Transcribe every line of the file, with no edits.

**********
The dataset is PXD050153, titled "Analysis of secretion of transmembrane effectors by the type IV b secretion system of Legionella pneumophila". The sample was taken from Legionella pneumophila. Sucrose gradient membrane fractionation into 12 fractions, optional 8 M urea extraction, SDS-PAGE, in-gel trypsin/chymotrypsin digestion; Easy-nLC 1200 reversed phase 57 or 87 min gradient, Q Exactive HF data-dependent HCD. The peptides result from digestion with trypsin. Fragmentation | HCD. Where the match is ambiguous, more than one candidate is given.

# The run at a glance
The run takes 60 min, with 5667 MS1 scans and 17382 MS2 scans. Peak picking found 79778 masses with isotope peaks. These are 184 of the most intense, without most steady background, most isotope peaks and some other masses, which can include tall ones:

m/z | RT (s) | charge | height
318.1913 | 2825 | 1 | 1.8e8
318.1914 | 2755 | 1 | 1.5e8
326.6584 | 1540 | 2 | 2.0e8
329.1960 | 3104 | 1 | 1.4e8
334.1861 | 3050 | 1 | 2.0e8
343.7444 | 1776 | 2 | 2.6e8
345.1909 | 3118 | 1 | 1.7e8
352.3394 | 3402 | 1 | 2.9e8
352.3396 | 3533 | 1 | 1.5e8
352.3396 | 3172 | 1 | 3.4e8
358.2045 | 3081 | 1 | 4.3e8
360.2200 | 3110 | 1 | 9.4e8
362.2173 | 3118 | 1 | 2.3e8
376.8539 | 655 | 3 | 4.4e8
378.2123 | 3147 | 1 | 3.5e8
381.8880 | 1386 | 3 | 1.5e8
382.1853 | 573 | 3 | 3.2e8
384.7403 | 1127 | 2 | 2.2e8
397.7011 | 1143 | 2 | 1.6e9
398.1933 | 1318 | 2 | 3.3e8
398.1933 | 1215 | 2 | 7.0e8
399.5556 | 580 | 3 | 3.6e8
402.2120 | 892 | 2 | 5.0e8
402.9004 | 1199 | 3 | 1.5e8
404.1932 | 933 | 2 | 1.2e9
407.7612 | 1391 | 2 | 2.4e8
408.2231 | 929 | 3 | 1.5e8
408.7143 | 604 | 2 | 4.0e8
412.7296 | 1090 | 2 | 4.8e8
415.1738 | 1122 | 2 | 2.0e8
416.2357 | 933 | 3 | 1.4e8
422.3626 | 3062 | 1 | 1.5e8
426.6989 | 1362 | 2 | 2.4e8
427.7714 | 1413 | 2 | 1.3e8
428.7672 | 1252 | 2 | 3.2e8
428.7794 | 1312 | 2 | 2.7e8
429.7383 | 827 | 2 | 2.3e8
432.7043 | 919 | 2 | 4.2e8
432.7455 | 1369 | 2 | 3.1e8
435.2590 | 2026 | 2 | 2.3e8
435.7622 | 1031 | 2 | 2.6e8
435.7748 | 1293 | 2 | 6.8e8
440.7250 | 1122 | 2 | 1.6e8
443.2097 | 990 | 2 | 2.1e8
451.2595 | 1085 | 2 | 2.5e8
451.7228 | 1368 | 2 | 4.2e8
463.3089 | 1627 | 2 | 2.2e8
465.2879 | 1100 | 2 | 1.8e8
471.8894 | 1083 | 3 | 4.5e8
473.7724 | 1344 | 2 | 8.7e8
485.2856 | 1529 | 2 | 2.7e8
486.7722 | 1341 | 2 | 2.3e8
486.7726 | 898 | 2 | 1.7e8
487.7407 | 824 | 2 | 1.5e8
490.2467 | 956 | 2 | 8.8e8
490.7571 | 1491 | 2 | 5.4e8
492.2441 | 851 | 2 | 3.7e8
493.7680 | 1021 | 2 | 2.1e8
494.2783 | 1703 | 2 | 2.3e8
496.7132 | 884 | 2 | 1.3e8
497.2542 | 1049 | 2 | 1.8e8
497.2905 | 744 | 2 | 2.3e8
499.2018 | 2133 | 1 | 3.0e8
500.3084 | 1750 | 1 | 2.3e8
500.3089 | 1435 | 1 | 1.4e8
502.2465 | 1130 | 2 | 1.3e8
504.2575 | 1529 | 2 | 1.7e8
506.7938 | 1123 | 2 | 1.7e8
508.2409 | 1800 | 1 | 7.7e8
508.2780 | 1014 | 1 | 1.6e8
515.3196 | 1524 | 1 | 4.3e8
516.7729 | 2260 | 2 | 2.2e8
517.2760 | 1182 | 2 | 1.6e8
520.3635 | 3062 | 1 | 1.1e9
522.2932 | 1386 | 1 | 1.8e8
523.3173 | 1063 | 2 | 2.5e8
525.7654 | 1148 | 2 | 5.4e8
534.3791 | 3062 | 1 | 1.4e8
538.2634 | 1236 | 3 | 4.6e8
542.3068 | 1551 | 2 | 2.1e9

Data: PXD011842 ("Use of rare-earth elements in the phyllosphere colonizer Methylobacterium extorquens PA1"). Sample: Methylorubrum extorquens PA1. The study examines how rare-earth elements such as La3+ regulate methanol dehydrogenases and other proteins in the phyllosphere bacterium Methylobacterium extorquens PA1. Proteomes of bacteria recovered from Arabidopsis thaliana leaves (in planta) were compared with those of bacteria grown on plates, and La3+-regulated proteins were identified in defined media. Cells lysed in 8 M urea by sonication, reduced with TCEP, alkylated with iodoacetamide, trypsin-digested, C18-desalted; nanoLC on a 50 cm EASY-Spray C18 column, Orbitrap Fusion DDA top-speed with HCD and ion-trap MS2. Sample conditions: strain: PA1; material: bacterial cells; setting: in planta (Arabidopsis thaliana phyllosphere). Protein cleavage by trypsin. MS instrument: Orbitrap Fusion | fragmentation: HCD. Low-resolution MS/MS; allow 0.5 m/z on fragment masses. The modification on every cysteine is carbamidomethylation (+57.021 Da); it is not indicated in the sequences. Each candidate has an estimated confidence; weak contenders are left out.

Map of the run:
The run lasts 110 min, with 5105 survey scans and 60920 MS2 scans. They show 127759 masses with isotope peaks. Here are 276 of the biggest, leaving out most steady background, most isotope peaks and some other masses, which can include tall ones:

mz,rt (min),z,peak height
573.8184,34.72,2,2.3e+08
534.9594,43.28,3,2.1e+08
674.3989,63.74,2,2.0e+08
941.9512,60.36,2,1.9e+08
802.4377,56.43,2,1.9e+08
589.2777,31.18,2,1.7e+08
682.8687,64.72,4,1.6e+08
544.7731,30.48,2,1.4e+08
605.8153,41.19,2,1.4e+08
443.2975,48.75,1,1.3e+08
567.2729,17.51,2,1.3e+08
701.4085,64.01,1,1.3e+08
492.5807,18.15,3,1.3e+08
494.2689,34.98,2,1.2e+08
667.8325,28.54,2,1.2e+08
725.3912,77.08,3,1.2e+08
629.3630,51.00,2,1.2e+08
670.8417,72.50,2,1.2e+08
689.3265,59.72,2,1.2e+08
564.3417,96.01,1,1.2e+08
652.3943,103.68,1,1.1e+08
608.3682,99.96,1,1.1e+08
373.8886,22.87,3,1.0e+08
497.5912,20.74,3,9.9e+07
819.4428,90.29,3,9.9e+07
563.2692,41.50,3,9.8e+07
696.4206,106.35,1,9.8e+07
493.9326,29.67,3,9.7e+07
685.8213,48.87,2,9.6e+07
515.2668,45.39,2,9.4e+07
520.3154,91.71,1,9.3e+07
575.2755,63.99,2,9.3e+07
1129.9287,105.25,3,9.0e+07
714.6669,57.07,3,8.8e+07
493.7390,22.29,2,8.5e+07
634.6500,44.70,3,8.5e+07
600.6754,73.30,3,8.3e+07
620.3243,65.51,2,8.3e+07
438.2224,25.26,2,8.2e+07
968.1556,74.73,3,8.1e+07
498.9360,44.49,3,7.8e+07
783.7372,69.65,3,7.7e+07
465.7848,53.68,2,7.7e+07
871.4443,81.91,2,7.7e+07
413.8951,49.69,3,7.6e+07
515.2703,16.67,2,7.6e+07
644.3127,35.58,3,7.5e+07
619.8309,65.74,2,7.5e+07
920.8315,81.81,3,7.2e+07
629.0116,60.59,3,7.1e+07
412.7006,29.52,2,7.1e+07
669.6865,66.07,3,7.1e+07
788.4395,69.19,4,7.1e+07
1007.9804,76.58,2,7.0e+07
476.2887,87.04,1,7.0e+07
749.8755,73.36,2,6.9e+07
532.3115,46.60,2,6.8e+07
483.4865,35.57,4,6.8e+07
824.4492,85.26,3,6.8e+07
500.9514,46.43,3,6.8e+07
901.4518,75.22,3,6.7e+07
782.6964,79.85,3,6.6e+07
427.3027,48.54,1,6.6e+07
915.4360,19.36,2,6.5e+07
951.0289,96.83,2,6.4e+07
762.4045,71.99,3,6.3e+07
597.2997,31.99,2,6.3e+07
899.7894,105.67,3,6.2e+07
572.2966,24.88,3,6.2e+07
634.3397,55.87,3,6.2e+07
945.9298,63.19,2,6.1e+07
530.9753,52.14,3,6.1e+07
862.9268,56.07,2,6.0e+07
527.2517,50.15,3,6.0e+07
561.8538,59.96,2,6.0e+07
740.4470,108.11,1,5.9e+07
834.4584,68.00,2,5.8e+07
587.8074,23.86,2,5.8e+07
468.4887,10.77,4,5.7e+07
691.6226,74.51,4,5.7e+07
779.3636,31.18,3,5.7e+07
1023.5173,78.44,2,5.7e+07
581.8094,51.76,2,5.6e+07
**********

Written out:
The dataset is PXD050153, titled "Analysis of secretion of transmembrane effectors by the type IV b secretion system of Legionella pneumophila". The sample was taken from Legionella pneumophila. Sucrose gradient membrane fractionation into 12 fractions, optional 8 M urea extraction, SDS-PAGE, in-gel trypsin/chymotrypsin digestion; Easy-nLC 1200 reversed phase 57 or 87 min gradient, Q Exactive HF data-dependent HCD. The peptides result from digestion with trypsin. Fragmentation | HCD. Where the match is ambiguous, more than one candidate is given.

# The run at a glance
The run takes 60 min, with 5667 MS1 scans and 17382 MS2 scans. Peak picking found 79778 masses with isotope peaks. These are 184 of the most intense, without most steady background, most isotope peaks and some other masses, which can include tall ones:

m/z | RT (s) | charge | height
318.1913 | 2825 | 1 | 1.8e8
318.1914 | 2755 | 1 | 1.5e8
326.6584 | 1540 | 2 | 2.0e8
329.1960 | 3104 | 1 | 1.4e8
334.1861 | 3050 | 1 | 2.0e8
343.7444 | 1776 | 2 | 2.6e8
345.1909 | 3118 | 1 | 1.7e8
352.3394 | 3402 | 1 | 2.9e8
352.3396 | 3533 | 1 | 1.5e8
352.3396 | 3172 | 1 | 3.4e8
358.2045 | 3081 | 1 | 4.3e8
360.2200 | 3110 | 1 | 9.4e8
362.2173 | 3118 | 1 | 2.3e8
376.8539 | 655 | 3 | 4.4e8
378.2123 | 3147 | 1 | 3.5e8
381.8880 | 1386 | 3 | 1.5e8
382.1853 | 573 | 3 | 3.2e8
384.7403 | 1127 | 2 | 2.2e8
397.7011 | 1143 | 2 | 1.6e9
398.1933 | 1318 | 2 | 3.3e8
398.1933 | 1215 | 2 | 7.0e8
399.5556 | 580 | 3 | 3.6e8
402.2120 | 892 | 2 | 5.0e8
402.9004 | 1199 | 3 | 1.5e8
404.1932 | 933 | 2 | 1.2e9
407.7612 | 1391 | 2 | 2.4e8
408.2231 | 929 | 3 | 1.5e8
408.7143 | 604 | 2 | 4.0e8
412.7296 | 1090 | 2 | 4.8e8
415.1738 | 1122 | 2 | 2.0e8
416.2357 | 933 | 3 | 1.4e8
422.3626 | 3062 | 1 | 1.5e8
426.6989 | 1362 | 2 | 2.4e8
427.7714 | 1413 | 2 | 1.3e8
428.7672 | 1252 | 2 | 3.2e8
428.7794 | 1312 | 2 | 2.7e8
429.7383 | 827 | 2 | 2.3e8
432.7043 | 919 | 2 | 4.2e8
432.7455 | 1369 | 2 | 3.1e8
435.2590 | 2026 | 2 | 2.3e8
435.7622 | 1031 | 2 | 2.6e8
435.7748 | 1293 | 2 | 6.8e8
440.7250 | 1122 | 2 | 1.6e8
443.2097 | 990 | 2 | 2.1e8
451.2595 | 1085 | 2 | 2.5e8
451.7228 | 1368 | 2 | 4.2e8
463.3089 | 1627 | 2 | 2.2e8
465.2879 | 1100 | 2 | 1.8e8
471.8894 | 1083 | 3 | 4.5e8
473.7724 | 1344 | 2 | 8.7e8
485.2856 | 1529 | 2 | 2.7e8
486.7722 | 1341 | 2 | 2.3e8
486.7726 | 898 | 2 | 1.7e8
487.7407 | 824 | 2 | 1.5e8
490.2467 | 956 | 2 | 8.8e8
490.7571 | 1491 | 2 | 5.4e8
492.2441 | 851 | 2 | 3.7e8
493.7680 | 1021 | 2 | 2.1e8
494.2783 | 1703 | 2 | 2.3e8
496.7132 | 884 | 2 | 1.3e8
497.2542 | 1049 | 2 | 1.8e8
497.2905 | 744 | 2 | 2.3e8
499.2018 | 2133 | 1 | 3.0e8
500.3084 | 1750 | 1 | 2.3e8
500.3089 | 1435 | 1 | 1.4e8
502.2465 | 1130 | 2 | 1.3e8
504.2575 | 1529 | 2 | 1.7e8
506.7938 | 1123 | 2 | 1.7e8
508.2409 | 1800 | 1 | 7.7e8
508.2780 | 1014 | 1 | 1.6e8
515.3196 | 1524 | 1 | 4.3e8
516.7729 | 2260 | 2 | 2.2e8
517.2760 | 1182 | 2 | 1.6e8
520.3635 | 3062 | 1 | 1.1e9
522.2932 | 1386 | 1 | 1.8e8
523.3173 | 1063 | 2 | 2.5e8
525.7654 | 1148 | 2 | 5.4e8
534.3791 | 3062 | 1 | 1.4e8
538.2634 | 1236 | 3 | 4.6e8
542.3068 | 1551 | 2 | 2.1e9

Data: PXD011842 ("Use of rare-earth elements in the phyllosphere colonizer Methylobacterium extorquens PA1"). Sample: Methylorubrum extorquens PA1. The study examines how rare-earth elements such as La3+ regulate methanol dehydrogenases and other proteins in the phyllosphere bacterium Methylobacterium extorquens PA1. Proteomes of bacteria recovered from Arabidopsis thaliana leaves (in planta) were compared with those of bacteria grown on plates, and La3+-regulated proteins were identified in defined media. Cells lysed in 8 M urea by sonication, reduced with TCEP, alkylated with iodoacetamide, trypsin-digested, C18-desalted; nanoLC on a 50 cm EASY-Spray C18 column, Orbitrap Fusion DDA top-speed with HCD and ion-trap MS2. Sample conditions: strain: PA1; material: bacterial cells; setting: in planta (Arabidopsis thaliana phyllosphere). Protein cleavage by trypsin. MS instrument: Orbitrap Fusion | fragmentation: HCD. Low-resolution MS/MS; allow 0.5 m/z on fragment masses. The modification on every cysteine is carbamidomethylation (+57.021 Da); it is not indicated in the sequences. Each candidate has an estimated confidence; weak contenders are left out.

Map of the run:
The run lasts 110 min, with 5105 survey scans and 60920 MS2 scans. They show 127759 masses with isotope peaks. Here are 276 of the biggest, leaving out most steady background, most isotope peaks and some other masses, which can include tall ones:

mz,rt (min),z,peak height
573.8184,34.72,2,2.3e+08
534.9594,43.28,3,2.1e+08
674.3989,63.74,2,2.0e+08
941.9512,60.36,2,1.9e+08
802.4377,56.43,2,1.9e+08
589.2777,31.18,2,1.7e+08
682.8687,64.72,4,1.6e+08
544.7731,30.48,2,1.4e+08
605.8153,41.19,2,1.4e+08
443.2975,48.75,1,1.3e+08
567.2729,17.51,2,1.3e+08
701.4085,64.01,1,1.3e+08
492.5807,18.15,3,1.3e+08
494.2689,34.98,2,1.2e+08
667.8325,28.54,2,1.2e+08
725.3912,77.08,3,1.2e+08
629.3630,51.00,2,1.2e+08
670.8417,72.50,2,1.2e+08
689.3265,59.72,2,1.2e+08
564.3417,96.01,1,1.2e+08
652.3943,103.68,1,1.1e+08
608.3682,99.96,1,1.1e+08
373.8886,22.87,3,1.0e+08
497.5912,20.74,3,9.9e+07
819.4428,90.29,3,9.9e+07
563.2692,41.50,3,9.8e+07
696.4206,106.35,1,9.8e+07
493.9326,29.67,3,9.7e+07
685.8213,48.87,2,9.6e+07
515.2668,45.39,2,9.4e+07
520.3154,91.71,1,9.3e+07
575.2755,63.99,2,9.3e+07
1129.9287,105.25,3,9.0e+07
714.6669,57.07,3,8.8e+07
493.7390,22.29,2,8.5e+07
634.6500,44.70,3,8.5e+07
600.6754,73.30,3,8.3e+07
620.3243,65.51,2,8.3e+07
438.2224,25.26,2,8.2e+07
968.1556,74.73,3,8.1e+07
498.9360,44.49,3,7.8e+07
783.7372,69.65,3,7.7e+07
465.7848,53.68,2,7.7e+07
871.4443,81.91,2,7.7e+07
413.8951,49.69,3,7.6e+07
515.2703,16.67,2,7.6e+07
644.3127,35.58,3,7.5e+07
619.8309,65.74,2,7.5e+07
920.8315,81.81,3,7.2e+07
629.0116,60.59,3,7.1e+07
412.7006,29.52,2,7.1e+07
669.6865,66.07,3,7.1e+07
788.4395,69.19,4,7.1e+07
1007.9804,76.58,2,7.0e+07
476.2887,87.04,1,7.0e+07
749.8755,73.36,2,6.9e+07
532.3115,46.60,2,6.8e+07
483.4865,35.57,4,6.8e+07
824.4492,85.26,3,6.8e+07
500.9514,46.43,3,6.8e+07
901.4518,75.22,3,6.7e+07
782.6964,79.85,3,6.6e+07
427.3027,48.54,1,6.6e+07
915.4360,19.36,2,6.5e+07
951.0289,96.83,2,6.4e+07
762.4045,71.99,3,6.3e+07
597.2997,31.99,2,6.3e+07
899.7894,105.67,3,6.2e+07
572.2966,24.88,3,6.2e+07
634.3397,55.87,3,6.2e+07
945.9298,63.19,2,6.1e+07
530.9753,52.14,3,6.1e+07
862.9268,56.07,2,6.0e+07
527.2517,50.15,3,6.0e+07
561.8538,59.96,2,6.0e+07
740.4470,108.11,1,5.9e+07
834.4584,68.00,2,5.8e+07
587.8074,23.86,2,5.8e+07
468.4887,10.77,4,5.7e+07
691.6226,74.51,4,5.7e+07
779.3636,31.18,3,5.7e+07
1023.5173,78.44,2,5.7e+07
581.8094,51.76,2,5.6e+07